Artificial intelligence exacerbates inequity

Sanjana Ranganathan, Opinions Editor

Hang on for a minute...we're trying to find some more stories you might like.


Email This Story






Health care? An algorithm decides health care access for over 200 million Americans. National security? An algorithm decides who should be flagged as a suspicious individual. Economic equality? Algorithms have become incredibly prevalent in the banking system for deciding loans of all kinds. Employment? Algorithms have become the first filter in most companies’ job hiring process. 

Everything, from our Google searches to even Instagram ads, are controlled by algorithms. Algorithms have massive implications for nearly every single issue in the U.S. today. And while they have the potential to be additive to society, studies have also begun shedding light on their potentially biased nature.

The problem with many algorithms is that they are built on the premise that they eventually learn to think by themselves, an idea known as artificial intelligence (AI) and machine learning. Problematically, when algorithms begin to replicate the social preferences of the community surrounding them, they can exacerbate existing discrimination.

This is especially true when algorithms are used in sectors of America that are known for historic discrimination against certain subgroups. Today, the U.S. justice system uses a risk assessment algorithm known as COMPAS (Correctional Offender Management Profiling for Alternative Sanctions) to decide the likelihood that an individual will re-offend, known as their recidivism score. The score that an incarcerated individual receives then becomes instrumental in life-changing choices that the judge makes, such as whether and to what extent the defendant is given rehabilitation and the severity of their sentences.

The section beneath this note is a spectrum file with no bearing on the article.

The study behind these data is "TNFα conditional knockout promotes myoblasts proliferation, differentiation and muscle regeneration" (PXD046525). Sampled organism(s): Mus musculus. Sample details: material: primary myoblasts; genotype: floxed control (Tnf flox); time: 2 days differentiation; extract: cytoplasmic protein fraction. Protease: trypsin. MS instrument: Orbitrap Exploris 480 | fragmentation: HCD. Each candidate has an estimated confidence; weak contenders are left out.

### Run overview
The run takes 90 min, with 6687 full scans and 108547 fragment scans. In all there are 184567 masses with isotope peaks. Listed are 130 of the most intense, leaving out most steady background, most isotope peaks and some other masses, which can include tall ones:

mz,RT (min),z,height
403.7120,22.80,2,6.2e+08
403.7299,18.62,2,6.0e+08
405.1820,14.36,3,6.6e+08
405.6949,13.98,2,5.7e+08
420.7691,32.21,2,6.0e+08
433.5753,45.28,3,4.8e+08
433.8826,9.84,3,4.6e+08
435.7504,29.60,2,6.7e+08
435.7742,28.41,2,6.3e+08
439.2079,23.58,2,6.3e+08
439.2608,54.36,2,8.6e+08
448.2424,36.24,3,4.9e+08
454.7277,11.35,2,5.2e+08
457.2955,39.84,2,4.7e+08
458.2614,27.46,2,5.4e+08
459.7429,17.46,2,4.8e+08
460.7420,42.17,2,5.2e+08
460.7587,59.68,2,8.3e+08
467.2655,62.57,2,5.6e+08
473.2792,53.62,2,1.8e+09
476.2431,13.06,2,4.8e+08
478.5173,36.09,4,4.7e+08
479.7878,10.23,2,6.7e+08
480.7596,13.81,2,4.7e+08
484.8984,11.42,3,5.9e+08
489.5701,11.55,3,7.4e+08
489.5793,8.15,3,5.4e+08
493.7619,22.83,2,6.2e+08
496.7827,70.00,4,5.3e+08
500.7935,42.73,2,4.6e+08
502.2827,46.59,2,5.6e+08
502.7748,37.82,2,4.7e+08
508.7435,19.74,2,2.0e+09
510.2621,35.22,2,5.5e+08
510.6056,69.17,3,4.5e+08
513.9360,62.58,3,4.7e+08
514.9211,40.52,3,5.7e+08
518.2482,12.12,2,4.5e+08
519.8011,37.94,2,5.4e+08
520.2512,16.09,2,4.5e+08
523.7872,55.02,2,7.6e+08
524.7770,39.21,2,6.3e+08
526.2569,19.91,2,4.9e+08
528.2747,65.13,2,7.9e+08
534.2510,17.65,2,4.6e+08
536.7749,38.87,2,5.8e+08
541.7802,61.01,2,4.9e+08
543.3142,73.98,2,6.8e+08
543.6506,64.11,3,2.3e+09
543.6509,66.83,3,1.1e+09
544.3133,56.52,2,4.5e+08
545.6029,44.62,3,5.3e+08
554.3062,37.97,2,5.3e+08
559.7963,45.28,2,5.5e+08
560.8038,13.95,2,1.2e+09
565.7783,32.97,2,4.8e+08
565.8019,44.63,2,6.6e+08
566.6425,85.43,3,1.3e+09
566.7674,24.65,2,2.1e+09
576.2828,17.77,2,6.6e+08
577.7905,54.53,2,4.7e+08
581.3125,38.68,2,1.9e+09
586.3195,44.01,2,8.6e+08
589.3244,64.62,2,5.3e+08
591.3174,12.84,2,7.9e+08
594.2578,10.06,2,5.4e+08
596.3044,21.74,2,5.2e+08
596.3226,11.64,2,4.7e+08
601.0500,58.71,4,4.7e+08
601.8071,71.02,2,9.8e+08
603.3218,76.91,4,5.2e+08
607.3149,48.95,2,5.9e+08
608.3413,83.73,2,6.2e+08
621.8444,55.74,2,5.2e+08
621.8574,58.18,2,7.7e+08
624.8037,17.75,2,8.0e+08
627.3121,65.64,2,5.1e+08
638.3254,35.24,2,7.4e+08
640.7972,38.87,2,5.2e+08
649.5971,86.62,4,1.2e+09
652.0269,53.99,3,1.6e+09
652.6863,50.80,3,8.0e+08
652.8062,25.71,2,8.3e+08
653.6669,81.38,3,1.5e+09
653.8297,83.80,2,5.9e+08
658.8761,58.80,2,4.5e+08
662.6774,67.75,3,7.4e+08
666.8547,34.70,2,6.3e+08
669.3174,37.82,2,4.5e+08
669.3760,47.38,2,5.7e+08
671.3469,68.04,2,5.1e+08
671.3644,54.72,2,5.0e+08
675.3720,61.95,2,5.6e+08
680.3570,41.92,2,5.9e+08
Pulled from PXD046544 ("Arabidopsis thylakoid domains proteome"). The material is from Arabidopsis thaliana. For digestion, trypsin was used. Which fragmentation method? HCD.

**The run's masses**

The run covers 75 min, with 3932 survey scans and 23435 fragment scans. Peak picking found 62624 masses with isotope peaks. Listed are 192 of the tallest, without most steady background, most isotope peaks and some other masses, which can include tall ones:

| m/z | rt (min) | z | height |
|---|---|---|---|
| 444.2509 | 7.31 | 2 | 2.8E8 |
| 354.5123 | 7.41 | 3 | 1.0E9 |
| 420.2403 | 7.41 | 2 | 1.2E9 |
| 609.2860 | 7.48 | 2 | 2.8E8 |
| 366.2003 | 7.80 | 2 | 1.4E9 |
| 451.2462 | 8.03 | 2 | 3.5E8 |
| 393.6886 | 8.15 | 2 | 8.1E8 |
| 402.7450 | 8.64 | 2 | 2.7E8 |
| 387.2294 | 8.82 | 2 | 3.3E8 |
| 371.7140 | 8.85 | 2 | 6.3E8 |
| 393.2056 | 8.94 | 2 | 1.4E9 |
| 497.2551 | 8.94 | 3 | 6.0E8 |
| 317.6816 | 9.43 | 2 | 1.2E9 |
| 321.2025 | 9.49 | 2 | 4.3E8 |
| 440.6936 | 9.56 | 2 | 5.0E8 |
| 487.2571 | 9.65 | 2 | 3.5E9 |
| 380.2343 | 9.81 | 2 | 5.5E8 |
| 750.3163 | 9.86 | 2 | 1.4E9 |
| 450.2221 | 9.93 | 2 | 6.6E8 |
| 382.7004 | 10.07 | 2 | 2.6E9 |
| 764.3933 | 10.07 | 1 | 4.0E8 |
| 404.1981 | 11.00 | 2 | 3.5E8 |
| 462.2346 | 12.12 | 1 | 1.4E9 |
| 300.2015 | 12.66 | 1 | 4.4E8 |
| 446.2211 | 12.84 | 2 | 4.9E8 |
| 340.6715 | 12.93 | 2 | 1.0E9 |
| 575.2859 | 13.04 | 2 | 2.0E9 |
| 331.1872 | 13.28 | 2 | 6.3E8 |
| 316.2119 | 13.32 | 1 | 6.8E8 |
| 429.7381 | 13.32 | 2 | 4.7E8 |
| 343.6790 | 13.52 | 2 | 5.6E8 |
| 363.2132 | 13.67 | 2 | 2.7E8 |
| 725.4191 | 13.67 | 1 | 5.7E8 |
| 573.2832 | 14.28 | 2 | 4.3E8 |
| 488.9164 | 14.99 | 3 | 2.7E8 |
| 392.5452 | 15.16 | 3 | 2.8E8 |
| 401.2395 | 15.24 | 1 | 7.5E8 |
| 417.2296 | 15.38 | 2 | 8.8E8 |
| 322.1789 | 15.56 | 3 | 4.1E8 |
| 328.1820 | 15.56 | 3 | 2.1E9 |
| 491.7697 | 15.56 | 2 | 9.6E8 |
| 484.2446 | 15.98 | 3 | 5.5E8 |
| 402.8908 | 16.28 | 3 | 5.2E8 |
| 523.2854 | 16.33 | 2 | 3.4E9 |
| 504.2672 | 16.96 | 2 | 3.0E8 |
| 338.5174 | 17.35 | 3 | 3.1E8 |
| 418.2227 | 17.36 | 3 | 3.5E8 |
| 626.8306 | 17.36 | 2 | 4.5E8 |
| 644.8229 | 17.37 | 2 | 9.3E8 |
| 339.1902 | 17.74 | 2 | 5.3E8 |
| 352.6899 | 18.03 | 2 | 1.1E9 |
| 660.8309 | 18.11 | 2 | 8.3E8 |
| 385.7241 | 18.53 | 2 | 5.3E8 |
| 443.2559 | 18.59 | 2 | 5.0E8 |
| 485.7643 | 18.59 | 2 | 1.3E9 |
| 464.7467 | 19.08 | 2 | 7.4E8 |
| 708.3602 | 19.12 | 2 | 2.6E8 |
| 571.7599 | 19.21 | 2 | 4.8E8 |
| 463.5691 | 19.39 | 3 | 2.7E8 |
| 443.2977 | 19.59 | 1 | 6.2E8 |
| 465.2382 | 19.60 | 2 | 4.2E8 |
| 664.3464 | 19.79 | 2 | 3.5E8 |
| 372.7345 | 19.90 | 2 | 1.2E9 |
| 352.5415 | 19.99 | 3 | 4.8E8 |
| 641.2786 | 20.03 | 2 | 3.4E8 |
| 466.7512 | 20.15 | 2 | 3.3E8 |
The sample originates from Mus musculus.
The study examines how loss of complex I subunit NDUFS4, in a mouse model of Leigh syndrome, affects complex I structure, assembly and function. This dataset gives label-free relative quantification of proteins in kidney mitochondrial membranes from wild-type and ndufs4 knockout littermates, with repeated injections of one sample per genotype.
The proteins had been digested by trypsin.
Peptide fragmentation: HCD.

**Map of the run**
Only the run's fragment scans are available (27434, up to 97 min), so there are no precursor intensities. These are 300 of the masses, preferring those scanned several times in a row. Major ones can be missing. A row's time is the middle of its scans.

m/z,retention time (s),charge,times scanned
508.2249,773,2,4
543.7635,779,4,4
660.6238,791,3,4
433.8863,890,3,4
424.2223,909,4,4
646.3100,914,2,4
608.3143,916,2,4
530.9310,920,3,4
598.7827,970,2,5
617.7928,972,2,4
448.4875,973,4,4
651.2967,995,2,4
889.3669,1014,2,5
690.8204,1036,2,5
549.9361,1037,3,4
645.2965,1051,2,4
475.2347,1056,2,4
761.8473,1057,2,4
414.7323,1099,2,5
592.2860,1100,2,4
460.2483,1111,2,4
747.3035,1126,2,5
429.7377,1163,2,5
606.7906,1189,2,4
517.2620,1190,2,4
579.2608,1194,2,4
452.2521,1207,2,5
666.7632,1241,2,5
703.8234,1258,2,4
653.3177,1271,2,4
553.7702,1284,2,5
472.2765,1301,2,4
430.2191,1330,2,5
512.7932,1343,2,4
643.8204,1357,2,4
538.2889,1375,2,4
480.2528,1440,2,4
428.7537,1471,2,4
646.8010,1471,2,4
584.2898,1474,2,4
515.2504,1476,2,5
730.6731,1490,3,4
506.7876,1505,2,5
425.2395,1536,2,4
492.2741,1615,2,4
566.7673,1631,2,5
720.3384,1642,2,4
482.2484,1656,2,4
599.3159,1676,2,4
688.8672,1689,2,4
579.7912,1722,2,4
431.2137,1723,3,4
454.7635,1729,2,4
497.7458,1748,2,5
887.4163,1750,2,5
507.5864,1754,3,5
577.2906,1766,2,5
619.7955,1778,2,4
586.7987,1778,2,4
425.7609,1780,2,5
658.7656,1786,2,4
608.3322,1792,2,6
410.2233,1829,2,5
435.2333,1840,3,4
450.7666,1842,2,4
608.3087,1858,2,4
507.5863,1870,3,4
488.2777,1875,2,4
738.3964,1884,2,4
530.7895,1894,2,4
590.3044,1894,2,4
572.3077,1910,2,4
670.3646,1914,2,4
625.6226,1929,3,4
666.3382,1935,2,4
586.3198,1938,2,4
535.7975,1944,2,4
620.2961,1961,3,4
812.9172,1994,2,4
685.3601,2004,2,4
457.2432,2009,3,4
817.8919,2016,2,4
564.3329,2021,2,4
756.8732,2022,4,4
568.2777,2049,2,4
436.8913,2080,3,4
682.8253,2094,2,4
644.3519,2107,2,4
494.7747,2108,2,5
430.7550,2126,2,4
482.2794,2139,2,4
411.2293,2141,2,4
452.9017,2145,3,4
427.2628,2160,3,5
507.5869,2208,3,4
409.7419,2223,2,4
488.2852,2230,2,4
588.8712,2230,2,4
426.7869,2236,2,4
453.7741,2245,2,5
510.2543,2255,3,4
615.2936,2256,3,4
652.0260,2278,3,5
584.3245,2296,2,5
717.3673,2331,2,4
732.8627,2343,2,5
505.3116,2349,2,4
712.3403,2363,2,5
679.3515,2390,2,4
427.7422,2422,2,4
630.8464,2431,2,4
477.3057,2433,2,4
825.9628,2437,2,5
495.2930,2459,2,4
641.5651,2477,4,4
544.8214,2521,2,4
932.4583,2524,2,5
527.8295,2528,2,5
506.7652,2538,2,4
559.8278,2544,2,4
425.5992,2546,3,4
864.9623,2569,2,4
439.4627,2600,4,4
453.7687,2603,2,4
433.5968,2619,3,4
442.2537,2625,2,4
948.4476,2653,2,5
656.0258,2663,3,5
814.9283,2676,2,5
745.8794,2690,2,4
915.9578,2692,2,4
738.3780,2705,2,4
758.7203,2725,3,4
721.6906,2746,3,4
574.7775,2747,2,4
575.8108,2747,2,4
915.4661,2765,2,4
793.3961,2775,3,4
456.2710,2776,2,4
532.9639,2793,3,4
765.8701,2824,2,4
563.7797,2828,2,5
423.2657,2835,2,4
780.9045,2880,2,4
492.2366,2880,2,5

Karen Hao explains in a Technology Review article in January 2019 that machine learning algorithms aim to identify patterns in the data they are given. However, these patterns are usually correlations within data, not causations. 

Hao takes the example of the justice system to contextualize this: “If an algorithm found that low income was correlated with high recidivism, it would leave you none the wiser about whether low income actually caused crime … they turn correlative insights into scoring mechanisms.” 

COMPAS is provided with data collected over decades on rates of recidivism for different individuals. By analyzing the data, COMPAS found correlations between low-income and minority races and higher rates of recidivism. However, while this is only a correlation, as Hao explained, COMPAS presents this as a causation that factors into the scoring criteria COMPAS gives when deciding an individual’s recidivism score. Thus, COMPAS has been recorded giving low-income individuals and minorities higher recidivism scores. 

But this is not an accurate measurement. Researchers have attributed these communities’ higher recidivism rates not to their wealth status but their historic victimization by law enforcement at higher rates than their wealthier or white counterparts. Thus, COMPAS has been recorded giving minority and low-income individuals more severe sentences for similar crimes, fueling the violent cycle that places these individuals within the justice system in the first place. 

While technological innovation is necessary and has the potential to alleviate some of the leading issues in the world today, the U.S. justice system cannot become a litmus test for poorly-monitored algorithms. And neither can job searches, loan decisions, health care or any of the other hundreds of places where algorithms are already being used.